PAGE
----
Figure F: Eave Details
Construct the eaves and roof for the screen house as shown in this cutaway plan detail.
Photo 12: Cut the half laps
Rout the laps for the door frame joints using a homemade router jig screwed to a plywood work surface. The door frames are made from 2×4 and 2×6 cedar. The side stiles and top rail are 2×4. The bottom rail is 2×6.
Photo 13: Build the doors
Assemble each door using a jig to ensure each frame is square. Apply construction adhesive to the lap joints on each corner, then screw the parts of each lap joint together with five 1-1/4 in. decking screws. Keep the screws at least 1 in. from the edges of the frame because you’ll need to trim the door to size later.
Photo 14: Attach the screen
Flip the door over once you’ve assembled the frame. Cut your 30-in. wide screen to length (leave an extra 2 in. on each end for stretching) and staple it to the frame every 2 in. with 1/4-in. staples. It’s best to start at the top and work your way down each side for a tight-fitting screen.
Photo 15: Attach the trim
Cut your screen molding and muntin trim to size from 2×6 cedar using a table saw. Attach the screen molding to the door frame using 3d galvanized finish nails.
Making the doors is the most time-consuming part of the project, so we broke it down into manageable tasks. Since you can build them in the garage on a work table, it’s the perfect job for rainy days.
First cut the door stiles (side pieces) and the rails (upper and lower horizontal pieces) to length. Then set up a simple jig (Photo 12) to use with your router to make the half-lap joints on the ends of all the stile and rails. Use a 3/4-in. straight bit. If you have a table saw, you could make the half laps with a dado blade.
The next step is to set up a 3/4-in. thick, 4 x 8-ft. plywood work surface over a pair of sawhorses. Use scrap wood to make blocks (Photo 13) to hold the door parts square.
Before you apply screen to the door frames, flip them over so the screws are on the back and then staple the screen as shown in Photo 14. Once the screen is applied to the doors, you can cut the moldings (see Fig. G) from 2×6 cedar (use a table saw) and nail them to the door frame with small screen molding nails.
Figure G: Door Assembly
Build the door frame first, tack on the screen, and then add the bars and molding.
Installing the doors
Photo 16: Attach the cleats
Install the floor cleats (P1 and P2) even with the outer edges of the posts. Then fasten the cleats to the stationary doors to secure them to the decking.
Photo 17: Install the stationary doors
Fit each stationary door, trimming the top or bottom if necessary. Once each stationary door fits snugly from the floor to the header, screw it to the upper doorstop (P3) and the floor cleats (P1 and P2) with 2-in. galvanized screws.
Photo 18: Install the operable doors
Attach the freeswinging doors to the stationary doors with self-closing face-mounted hinges. Use three hinges per door and make sure each door has a bit more than 1/8-in. clearance on all sides.
Before you install the doors, nail the cleats to the deck (Photo 16) and the upper doorstop to the inside edge of the lower header. It’s best to use a string line to mark the deck to get the floor cleats positioned in a straight line. To align the doors properly in the opening, find the center of each side and measure each door width (mark it off on the deck) back to the corners.
You may have to trim each door’s height slightly to fit the opening. The stationary doors should fit snugly, and the operable doors need 3/16-in. clearance on the bottom and 1/8-in. on the top. Screw the corner doors to the post (the door edge should cover roughly half the post), the upper doorstop and the lower floor cleat. The longer side has an additional door, which should be positioned tight to the corner door and nailed to the floor cleat and the upper doorstop.
The operable doors (the double doors on the front and back, and the single on the long side) must be shimmed on the bottom and top (Photo 18). This will hold them in place while you screw the self-closing hinges to the adjacent stationary door frame and the swinging door. Remove the shims and make sure the operable doors swing freely. To finish the door system, you’ll need to install the vertical stop (P5, P6, P7) as shown in Fig. A to the back of the doors. This trim runs from the floor cleats to the upper doorstop, covers the gaps between the doors and finishes off the interior.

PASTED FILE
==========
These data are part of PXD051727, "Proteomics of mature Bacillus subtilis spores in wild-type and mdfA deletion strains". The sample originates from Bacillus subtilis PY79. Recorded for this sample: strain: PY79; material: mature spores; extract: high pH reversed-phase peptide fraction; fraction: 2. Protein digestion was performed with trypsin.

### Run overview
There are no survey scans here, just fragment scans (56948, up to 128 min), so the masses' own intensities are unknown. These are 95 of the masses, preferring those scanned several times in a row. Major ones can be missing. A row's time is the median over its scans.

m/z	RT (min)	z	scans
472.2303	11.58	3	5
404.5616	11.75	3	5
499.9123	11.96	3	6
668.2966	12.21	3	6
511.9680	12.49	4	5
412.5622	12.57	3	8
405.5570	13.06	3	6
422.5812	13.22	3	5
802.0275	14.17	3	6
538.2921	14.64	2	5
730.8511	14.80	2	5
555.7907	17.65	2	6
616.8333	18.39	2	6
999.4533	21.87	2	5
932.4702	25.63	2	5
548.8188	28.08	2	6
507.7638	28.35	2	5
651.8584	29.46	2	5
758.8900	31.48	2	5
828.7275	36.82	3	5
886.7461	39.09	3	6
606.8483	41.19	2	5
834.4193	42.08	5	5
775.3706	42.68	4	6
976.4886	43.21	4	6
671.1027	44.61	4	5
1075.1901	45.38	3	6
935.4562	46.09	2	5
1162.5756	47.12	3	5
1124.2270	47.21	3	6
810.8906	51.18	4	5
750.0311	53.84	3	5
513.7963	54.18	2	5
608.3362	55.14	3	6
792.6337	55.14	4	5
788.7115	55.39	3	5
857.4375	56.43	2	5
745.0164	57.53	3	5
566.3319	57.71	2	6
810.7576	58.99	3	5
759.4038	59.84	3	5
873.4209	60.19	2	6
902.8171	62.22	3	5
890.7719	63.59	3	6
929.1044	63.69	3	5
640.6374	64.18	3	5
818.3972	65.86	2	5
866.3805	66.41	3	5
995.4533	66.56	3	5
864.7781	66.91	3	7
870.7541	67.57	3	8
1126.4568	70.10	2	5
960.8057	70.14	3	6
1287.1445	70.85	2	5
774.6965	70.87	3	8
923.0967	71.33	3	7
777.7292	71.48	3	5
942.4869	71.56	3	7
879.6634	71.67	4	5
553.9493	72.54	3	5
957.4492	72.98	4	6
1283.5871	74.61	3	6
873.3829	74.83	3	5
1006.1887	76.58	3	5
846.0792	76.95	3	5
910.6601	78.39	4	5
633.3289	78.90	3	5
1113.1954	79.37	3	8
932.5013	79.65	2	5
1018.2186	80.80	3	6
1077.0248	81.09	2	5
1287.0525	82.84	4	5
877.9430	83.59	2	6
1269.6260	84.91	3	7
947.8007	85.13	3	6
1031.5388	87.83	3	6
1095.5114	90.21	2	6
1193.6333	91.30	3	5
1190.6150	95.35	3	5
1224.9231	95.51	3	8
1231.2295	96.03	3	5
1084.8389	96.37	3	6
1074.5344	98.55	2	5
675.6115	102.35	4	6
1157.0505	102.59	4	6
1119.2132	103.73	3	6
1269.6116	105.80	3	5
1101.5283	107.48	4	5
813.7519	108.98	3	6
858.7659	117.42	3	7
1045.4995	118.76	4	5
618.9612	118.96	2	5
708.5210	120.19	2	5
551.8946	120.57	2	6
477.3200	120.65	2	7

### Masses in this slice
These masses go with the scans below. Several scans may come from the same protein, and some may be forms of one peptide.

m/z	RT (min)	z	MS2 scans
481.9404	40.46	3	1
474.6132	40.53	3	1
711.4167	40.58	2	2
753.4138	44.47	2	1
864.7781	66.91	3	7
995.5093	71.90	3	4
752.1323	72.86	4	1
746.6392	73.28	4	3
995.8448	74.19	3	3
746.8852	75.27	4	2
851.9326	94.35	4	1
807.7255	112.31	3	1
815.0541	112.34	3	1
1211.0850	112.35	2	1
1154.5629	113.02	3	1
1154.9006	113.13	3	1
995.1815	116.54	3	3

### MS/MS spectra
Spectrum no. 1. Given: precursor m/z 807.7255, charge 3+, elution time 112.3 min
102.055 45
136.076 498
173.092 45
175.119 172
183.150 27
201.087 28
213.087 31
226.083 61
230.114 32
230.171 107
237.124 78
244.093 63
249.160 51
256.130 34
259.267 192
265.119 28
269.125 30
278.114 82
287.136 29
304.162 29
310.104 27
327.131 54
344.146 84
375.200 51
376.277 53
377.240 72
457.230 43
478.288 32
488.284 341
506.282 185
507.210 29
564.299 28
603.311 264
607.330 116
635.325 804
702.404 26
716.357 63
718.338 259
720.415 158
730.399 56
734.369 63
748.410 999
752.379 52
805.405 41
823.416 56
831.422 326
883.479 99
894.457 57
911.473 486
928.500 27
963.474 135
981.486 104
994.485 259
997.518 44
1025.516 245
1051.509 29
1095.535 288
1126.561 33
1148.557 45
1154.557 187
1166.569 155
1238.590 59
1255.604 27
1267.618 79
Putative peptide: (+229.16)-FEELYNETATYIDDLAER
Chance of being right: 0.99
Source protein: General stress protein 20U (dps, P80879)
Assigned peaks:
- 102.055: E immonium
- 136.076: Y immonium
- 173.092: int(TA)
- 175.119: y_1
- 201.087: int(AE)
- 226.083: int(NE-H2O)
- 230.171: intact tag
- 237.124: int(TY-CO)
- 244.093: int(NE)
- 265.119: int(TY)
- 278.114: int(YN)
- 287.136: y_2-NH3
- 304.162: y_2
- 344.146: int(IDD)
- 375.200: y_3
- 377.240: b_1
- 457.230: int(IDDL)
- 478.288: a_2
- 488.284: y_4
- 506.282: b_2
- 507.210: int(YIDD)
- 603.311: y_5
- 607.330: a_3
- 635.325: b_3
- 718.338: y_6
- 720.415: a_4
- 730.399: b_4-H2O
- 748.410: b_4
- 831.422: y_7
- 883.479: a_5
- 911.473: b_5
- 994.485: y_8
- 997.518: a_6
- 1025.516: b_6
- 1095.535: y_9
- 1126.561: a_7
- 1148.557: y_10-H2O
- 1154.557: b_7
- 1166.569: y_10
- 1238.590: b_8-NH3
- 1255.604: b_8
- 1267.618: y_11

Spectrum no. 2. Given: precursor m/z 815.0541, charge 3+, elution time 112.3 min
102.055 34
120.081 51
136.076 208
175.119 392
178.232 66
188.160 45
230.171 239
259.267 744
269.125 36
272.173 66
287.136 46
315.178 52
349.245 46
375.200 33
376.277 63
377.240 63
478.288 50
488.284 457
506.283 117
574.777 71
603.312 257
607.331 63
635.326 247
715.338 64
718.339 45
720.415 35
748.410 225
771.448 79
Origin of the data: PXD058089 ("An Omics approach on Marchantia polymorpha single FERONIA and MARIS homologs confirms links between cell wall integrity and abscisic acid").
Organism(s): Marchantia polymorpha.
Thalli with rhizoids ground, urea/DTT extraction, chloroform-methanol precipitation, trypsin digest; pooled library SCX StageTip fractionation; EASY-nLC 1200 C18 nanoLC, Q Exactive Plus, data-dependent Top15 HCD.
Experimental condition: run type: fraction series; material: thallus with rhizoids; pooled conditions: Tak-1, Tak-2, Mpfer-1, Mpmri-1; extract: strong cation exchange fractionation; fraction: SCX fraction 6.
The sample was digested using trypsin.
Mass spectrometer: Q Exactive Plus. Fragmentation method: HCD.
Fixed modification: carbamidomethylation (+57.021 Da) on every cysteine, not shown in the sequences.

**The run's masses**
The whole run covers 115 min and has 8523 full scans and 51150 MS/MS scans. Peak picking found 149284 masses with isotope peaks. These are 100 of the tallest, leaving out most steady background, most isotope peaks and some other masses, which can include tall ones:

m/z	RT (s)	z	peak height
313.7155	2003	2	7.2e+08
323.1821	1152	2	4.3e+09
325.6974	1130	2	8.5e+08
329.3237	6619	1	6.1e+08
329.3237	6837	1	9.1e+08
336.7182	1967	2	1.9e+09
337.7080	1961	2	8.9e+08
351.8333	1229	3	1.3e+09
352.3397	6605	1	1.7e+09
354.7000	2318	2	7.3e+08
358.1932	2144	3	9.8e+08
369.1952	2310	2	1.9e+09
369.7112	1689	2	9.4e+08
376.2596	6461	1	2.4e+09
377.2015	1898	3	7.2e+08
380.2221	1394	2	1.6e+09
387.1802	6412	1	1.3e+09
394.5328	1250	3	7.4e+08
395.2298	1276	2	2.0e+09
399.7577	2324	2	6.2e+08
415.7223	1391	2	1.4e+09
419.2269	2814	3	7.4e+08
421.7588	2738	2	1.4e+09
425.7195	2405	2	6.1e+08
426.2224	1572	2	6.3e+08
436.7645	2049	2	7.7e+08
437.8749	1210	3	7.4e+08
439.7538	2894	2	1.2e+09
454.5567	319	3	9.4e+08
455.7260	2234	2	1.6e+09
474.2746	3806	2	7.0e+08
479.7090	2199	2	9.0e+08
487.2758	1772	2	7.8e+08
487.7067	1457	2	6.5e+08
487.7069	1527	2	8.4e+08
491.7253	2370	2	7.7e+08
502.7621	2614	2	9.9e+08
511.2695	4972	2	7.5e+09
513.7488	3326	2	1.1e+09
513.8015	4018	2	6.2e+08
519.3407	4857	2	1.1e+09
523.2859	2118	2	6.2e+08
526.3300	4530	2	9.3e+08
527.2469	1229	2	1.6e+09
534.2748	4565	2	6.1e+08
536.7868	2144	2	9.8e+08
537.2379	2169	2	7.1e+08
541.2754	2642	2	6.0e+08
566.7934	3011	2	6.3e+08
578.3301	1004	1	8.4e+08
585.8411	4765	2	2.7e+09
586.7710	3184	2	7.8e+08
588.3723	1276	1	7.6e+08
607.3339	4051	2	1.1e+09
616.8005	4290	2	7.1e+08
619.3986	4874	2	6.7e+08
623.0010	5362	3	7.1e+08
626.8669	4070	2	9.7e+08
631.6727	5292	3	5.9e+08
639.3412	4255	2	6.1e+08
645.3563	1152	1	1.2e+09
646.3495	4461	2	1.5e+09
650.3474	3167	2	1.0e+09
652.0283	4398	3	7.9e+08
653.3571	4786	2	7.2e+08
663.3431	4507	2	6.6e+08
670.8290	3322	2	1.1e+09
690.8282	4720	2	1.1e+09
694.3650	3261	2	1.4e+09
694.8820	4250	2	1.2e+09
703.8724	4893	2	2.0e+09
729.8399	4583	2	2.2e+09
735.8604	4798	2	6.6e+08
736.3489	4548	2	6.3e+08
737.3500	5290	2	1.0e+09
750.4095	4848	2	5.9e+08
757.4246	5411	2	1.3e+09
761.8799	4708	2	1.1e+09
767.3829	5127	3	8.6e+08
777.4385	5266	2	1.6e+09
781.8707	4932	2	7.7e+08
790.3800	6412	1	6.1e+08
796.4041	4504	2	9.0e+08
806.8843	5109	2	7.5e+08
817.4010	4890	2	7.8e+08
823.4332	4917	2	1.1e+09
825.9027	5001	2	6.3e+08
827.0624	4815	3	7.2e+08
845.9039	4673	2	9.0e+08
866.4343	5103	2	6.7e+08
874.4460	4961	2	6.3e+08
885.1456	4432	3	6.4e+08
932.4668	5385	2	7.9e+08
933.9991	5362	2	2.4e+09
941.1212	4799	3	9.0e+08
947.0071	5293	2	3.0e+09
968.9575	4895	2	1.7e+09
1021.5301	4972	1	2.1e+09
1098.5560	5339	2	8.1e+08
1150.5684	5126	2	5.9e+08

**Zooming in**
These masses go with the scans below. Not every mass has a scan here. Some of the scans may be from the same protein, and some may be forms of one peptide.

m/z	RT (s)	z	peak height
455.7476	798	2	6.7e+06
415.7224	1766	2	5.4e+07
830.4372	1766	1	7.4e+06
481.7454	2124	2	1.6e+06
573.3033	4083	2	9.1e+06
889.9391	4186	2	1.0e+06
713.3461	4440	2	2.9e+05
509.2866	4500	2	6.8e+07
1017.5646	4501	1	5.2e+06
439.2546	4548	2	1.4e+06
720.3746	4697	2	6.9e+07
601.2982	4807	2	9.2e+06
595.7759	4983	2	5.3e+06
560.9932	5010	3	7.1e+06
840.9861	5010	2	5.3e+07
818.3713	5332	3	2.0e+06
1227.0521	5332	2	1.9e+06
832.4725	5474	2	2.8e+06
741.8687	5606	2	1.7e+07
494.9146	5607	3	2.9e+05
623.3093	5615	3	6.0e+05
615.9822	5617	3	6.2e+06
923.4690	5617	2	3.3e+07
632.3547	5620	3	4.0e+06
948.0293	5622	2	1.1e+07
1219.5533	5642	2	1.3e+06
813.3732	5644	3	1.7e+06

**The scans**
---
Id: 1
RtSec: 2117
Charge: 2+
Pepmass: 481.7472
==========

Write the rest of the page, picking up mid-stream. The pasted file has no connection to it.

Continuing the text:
Finish each exposed post with a cedar 2×4 and a 2×6 (T1 and T2; see Fig. H) that are ripped to width and then cut to length. Be sure the front of the screen house has the wider piece to overlap the longer side post trim.
The corner brackets
Photo 19: Corner brackets
Install the eight corner brackets (U2) to the bracket cleats (U1) with 3-in. galvanized screws. The corner brackets are structural as well as decorative. See Fig. H for details.
Cut the bracket supports and the curved corner brackets (U1, U2) as shown in Fig. H. Notice that the top of the bracket support is notched to fit over the header trim. Screw the bracket supports (predrill all these holes) to the corner trim with 3-1/2 in. galvanized screws (use three screws for each bracket). Next, screw the curved corner bracket to each bracket support (two screws on each side) and to the upper jack rafter (four 3-in. screws here).
Now you’re ready to clean up the work site and enjoy the rest of the summer in your beautiful outdoor space.
Figure H: Corner Details
Lay out the corner brackets using the grid diagram, then cut and attach them according to the screen house plan shown here.
Project PDF Files
Click the links below to download the materials and cutting lists as well as the drawings for this project.
- Figure A: Overall Details
- Figure B: Completed View
- Figure C: Foundation Plan
- Figure D: Roof Framing
- Figure E: Rafter Details
- Figure F: Eave Details
- Figure G: Door Assembly
- Figure H: Corner Details
- Cutting List
- Hardware & Miscellaneous
Required Tools for this DIY Gazebo Project
Have the necessary tools for this DIY gazebo project lined up before you start—you’ll save time and frustration.
- 4-in-1 screwdriver
- Adjustable wrench
- Air compressor
- Air hose
- Brad nail gun
- Caulk gun
- Circular saw
- Cordless drill
- Framing square
- Miter saw
- Safety glasses
- Table saw
- Utility knife
Required Materials for this DIY Gazebo Project
Avoid last-minute shopping trips by having all your materials ready ahead of time. Here’s a list.
- See Materials List in "Additional Information"